Legislative leaders say they’re hoping to come up with a way to finance expansion of mental health treatment for children in Iowa.
There’s no consensus, however, on whether the state might assume responsibility for financing the entire mental health system — much of which is financed with county taxes today.
Senate Democratic Leader Janet Petersen of Des Moines says the focus “most definitely” should be on implementing recommendations from a task force that examined treatment options for children.
“I cannot even begin to tell you…the number of teachers and parents who come to me and talk about the anxiety our children are experiencing all across our state,” Petersen says. “I think a lot of it has to do with social media, gun violence. We have a lot of poverty in our state.”
House Republican Leader Chris Hagenow of Urbandale says mental health care is one of the “big issues” the state and nation are wrestling with.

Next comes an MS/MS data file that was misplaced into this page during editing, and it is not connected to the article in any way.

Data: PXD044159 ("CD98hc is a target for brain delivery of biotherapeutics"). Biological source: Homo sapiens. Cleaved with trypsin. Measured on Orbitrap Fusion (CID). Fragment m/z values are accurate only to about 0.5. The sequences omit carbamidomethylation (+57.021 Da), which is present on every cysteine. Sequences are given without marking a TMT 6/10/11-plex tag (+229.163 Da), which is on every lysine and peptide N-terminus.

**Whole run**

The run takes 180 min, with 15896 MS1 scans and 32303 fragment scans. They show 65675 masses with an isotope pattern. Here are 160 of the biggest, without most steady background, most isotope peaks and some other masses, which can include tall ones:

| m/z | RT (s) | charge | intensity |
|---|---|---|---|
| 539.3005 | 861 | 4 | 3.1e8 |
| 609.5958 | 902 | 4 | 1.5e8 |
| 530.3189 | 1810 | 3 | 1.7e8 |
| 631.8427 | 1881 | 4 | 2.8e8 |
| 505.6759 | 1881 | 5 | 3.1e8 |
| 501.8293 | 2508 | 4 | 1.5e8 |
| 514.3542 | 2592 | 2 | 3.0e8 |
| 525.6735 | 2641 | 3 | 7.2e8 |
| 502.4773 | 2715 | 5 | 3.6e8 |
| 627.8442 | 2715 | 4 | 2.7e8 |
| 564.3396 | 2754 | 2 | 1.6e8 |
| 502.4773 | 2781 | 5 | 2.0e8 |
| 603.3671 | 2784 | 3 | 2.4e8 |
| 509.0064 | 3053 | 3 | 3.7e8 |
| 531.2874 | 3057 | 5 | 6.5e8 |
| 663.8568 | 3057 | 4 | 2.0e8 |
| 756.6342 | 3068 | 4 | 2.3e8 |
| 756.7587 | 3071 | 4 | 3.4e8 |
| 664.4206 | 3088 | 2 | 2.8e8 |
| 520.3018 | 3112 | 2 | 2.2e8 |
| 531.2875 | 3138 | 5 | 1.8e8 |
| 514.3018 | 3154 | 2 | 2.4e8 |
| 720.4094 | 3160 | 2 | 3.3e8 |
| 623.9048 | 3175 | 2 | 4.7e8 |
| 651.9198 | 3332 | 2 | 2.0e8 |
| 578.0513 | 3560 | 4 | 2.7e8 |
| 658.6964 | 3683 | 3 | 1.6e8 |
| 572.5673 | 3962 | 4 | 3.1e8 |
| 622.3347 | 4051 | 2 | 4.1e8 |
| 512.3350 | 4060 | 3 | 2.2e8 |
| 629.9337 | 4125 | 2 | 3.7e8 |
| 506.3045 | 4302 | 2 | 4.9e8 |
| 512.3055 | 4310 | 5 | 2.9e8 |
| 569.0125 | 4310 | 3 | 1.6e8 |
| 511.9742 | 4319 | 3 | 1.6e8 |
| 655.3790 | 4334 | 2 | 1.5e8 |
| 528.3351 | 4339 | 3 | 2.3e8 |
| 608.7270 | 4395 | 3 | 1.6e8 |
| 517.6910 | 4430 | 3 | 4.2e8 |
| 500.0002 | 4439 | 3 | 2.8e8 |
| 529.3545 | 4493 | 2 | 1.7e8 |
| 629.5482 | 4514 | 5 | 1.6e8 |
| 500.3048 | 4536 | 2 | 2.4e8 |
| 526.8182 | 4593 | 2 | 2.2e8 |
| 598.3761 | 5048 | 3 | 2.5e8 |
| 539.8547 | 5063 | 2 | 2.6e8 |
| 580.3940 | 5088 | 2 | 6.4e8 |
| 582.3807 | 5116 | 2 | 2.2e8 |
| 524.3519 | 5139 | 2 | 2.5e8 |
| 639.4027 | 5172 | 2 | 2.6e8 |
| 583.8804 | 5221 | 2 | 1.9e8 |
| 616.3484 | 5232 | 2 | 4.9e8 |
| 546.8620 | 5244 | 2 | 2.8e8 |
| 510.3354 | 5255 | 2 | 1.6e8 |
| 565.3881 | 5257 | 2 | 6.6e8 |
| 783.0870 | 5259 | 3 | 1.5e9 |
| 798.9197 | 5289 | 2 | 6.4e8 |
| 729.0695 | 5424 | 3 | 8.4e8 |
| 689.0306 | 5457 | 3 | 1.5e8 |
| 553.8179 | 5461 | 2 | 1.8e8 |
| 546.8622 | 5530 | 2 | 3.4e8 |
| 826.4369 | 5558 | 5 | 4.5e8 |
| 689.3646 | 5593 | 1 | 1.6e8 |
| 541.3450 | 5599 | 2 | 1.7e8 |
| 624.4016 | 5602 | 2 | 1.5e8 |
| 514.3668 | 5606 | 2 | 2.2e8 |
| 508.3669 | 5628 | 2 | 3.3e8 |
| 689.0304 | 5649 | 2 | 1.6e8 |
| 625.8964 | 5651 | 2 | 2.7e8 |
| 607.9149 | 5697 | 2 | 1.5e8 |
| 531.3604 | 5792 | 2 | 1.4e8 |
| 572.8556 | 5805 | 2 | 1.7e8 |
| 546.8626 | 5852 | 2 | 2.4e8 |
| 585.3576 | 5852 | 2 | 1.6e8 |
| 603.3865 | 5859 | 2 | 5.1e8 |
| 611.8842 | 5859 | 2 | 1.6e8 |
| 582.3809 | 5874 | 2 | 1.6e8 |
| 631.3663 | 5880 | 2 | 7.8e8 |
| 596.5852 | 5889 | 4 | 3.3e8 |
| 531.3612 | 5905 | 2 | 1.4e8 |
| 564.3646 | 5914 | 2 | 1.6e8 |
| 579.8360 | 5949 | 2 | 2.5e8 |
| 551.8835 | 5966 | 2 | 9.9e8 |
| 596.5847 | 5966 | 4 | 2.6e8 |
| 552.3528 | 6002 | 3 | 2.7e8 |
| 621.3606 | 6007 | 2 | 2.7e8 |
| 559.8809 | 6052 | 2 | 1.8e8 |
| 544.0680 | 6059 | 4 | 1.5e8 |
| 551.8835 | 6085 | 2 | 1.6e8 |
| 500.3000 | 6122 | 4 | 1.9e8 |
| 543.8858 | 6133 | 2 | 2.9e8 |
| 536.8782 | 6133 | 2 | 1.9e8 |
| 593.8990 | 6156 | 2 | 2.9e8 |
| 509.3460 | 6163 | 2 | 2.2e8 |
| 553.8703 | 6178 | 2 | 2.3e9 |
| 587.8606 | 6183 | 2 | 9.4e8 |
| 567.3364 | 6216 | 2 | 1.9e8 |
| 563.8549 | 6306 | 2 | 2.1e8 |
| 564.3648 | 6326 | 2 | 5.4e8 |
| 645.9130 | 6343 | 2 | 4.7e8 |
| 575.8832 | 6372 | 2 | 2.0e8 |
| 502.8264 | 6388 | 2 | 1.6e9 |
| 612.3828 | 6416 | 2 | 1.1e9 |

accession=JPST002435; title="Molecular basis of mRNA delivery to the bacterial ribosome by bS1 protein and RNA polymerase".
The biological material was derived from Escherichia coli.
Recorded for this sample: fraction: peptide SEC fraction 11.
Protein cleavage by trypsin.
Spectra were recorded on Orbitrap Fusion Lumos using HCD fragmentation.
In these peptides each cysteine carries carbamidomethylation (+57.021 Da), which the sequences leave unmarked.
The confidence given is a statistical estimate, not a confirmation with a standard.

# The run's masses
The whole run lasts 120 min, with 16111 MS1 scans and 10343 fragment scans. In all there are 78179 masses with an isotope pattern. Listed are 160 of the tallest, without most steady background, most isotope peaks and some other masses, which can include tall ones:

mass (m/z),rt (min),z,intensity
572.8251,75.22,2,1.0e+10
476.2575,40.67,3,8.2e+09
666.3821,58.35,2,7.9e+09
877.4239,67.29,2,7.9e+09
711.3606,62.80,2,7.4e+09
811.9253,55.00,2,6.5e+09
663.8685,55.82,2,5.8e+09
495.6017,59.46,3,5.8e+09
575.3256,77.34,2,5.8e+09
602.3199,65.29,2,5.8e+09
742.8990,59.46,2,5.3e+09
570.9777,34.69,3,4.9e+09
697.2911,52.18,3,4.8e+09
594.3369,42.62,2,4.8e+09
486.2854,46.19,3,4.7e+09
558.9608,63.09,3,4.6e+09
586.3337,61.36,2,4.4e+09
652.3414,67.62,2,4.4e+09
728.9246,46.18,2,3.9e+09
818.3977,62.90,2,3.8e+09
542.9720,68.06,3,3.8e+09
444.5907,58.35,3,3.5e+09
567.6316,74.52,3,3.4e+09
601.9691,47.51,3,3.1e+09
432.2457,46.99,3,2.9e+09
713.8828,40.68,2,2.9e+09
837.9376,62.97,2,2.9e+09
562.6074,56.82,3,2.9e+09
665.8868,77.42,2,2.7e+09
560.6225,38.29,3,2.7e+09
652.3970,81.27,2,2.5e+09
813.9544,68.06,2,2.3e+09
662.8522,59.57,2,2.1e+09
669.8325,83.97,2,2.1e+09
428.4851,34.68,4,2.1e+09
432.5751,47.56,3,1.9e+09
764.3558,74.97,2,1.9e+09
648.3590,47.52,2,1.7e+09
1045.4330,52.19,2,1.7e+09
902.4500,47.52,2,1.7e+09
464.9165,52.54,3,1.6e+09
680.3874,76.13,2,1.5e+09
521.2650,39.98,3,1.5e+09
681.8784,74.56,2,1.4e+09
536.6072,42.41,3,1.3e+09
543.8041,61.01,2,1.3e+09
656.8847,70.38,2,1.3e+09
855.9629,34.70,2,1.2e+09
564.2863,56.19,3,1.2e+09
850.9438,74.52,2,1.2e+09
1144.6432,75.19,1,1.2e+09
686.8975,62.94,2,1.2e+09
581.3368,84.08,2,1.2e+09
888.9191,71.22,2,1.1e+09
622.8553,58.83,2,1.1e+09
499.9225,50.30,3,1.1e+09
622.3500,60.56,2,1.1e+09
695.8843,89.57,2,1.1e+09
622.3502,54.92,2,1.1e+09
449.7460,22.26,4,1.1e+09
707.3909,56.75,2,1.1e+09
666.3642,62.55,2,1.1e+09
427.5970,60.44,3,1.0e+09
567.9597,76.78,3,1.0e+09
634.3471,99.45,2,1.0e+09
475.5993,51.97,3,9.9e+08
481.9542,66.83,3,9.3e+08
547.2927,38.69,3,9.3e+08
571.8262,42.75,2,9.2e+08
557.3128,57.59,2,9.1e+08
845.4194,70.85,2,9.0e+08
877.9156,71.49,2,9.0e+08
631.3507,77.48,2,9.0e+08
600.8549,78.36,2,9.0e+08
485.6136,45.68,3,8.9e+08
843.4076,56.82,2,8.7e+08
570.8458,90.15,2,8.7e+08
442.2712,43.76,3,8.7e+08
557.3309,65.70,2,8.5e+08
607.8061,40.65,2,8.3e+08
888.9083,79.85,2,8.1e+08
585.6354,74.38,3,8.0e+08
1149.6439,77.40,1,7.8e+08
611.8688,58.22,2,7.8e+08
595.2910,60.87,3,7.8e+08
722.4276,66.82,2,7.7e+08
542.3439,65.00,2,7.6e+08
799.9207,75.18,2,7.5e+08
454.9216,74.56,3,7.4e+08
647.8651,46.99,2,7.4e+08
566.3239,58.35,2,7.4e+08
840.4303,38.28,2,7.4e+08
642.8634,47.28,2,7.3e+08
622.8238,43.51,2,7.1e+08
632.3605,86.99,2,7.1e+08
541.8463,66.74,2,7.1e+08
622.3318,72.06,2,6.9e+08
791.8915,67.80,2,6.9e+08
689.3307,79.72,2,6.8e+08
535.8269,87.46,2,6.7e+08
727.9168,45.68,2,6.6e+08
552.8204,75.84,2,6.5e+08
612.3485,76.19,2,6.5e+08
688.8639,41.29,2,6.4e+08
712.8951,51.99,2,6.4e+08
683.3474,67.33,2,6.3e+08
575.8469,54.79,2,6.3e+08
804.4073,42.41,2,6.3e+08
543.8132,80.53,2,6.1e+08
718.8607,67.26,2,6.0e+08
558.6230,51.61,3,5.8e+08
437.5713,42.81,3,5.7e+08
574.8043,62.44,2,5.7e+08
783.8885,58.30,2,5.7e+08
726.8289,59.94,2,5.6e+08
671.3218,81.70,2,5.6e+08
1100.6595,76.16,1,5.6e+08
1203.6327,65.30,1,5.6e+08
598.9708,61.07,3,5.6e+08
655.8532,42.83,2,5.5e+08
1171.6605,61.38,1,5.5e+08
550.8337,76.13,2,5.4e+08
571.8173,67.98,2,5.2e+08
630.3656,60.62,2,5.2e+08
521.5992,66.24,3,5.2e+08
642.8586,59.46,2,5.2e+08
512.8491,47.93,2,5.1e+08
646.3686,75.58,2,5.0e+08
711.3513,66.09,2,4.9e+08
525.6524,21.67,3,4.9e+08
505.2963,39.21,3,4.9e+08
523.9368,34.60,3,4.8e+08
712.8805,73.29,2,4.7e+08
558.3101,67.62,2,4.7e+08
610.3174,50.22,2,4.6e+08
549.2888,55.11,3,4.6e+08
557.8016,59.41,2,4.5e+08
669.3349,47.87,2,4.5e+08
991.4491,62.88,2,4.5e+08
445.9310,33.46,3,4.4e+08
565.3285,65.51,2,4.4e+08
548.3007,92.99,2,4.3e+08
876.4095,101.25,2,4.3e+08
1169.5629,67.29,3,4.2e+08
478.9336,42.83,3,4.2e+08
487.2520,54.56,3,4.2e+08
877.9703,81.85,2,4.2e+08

“As we learn more in how to do more and face more challenges, I think we all should all be eager to try and take whatever that next step is to deliver these services to kids,” Hagenow says, “wherever we can.”
Senate President Charles Schneider, a Republican from West Des Moines, says addressing inadequacies in the mental health system is an “ongoing process.”
“My wife used to be a behavioral interventionist at Stilwell Junior High and she would tell me stories all the time about things that she would see going on in the classroom and some of them were really, really sad and heartbreaking,” Schneider says. “We need to make sure we’re getting out across the state to address and intervene whenever mental health issues first start to appear so we can address them early on.”
Representative John Forbes, a Democrat from Urbandale, says Iowa’s counties will spend about $114 million this year to provide mental health services to Iowans who cannot afford to pay for the care they need.
“So I want to make sure we, as a legislature, can find a dedicated stream of money to be able to provide adequate services to people here in the state,” Forbes says.
Forbes says too often mental health problems go untreated and individuals wind up in prison, which he says is more costly than prescribing meds and providing proper counseling.
The legislators made their comments Monday during a forum sponsored by the Des Moines Partnership, a coalition of 24 central Iowa chambers of commerce.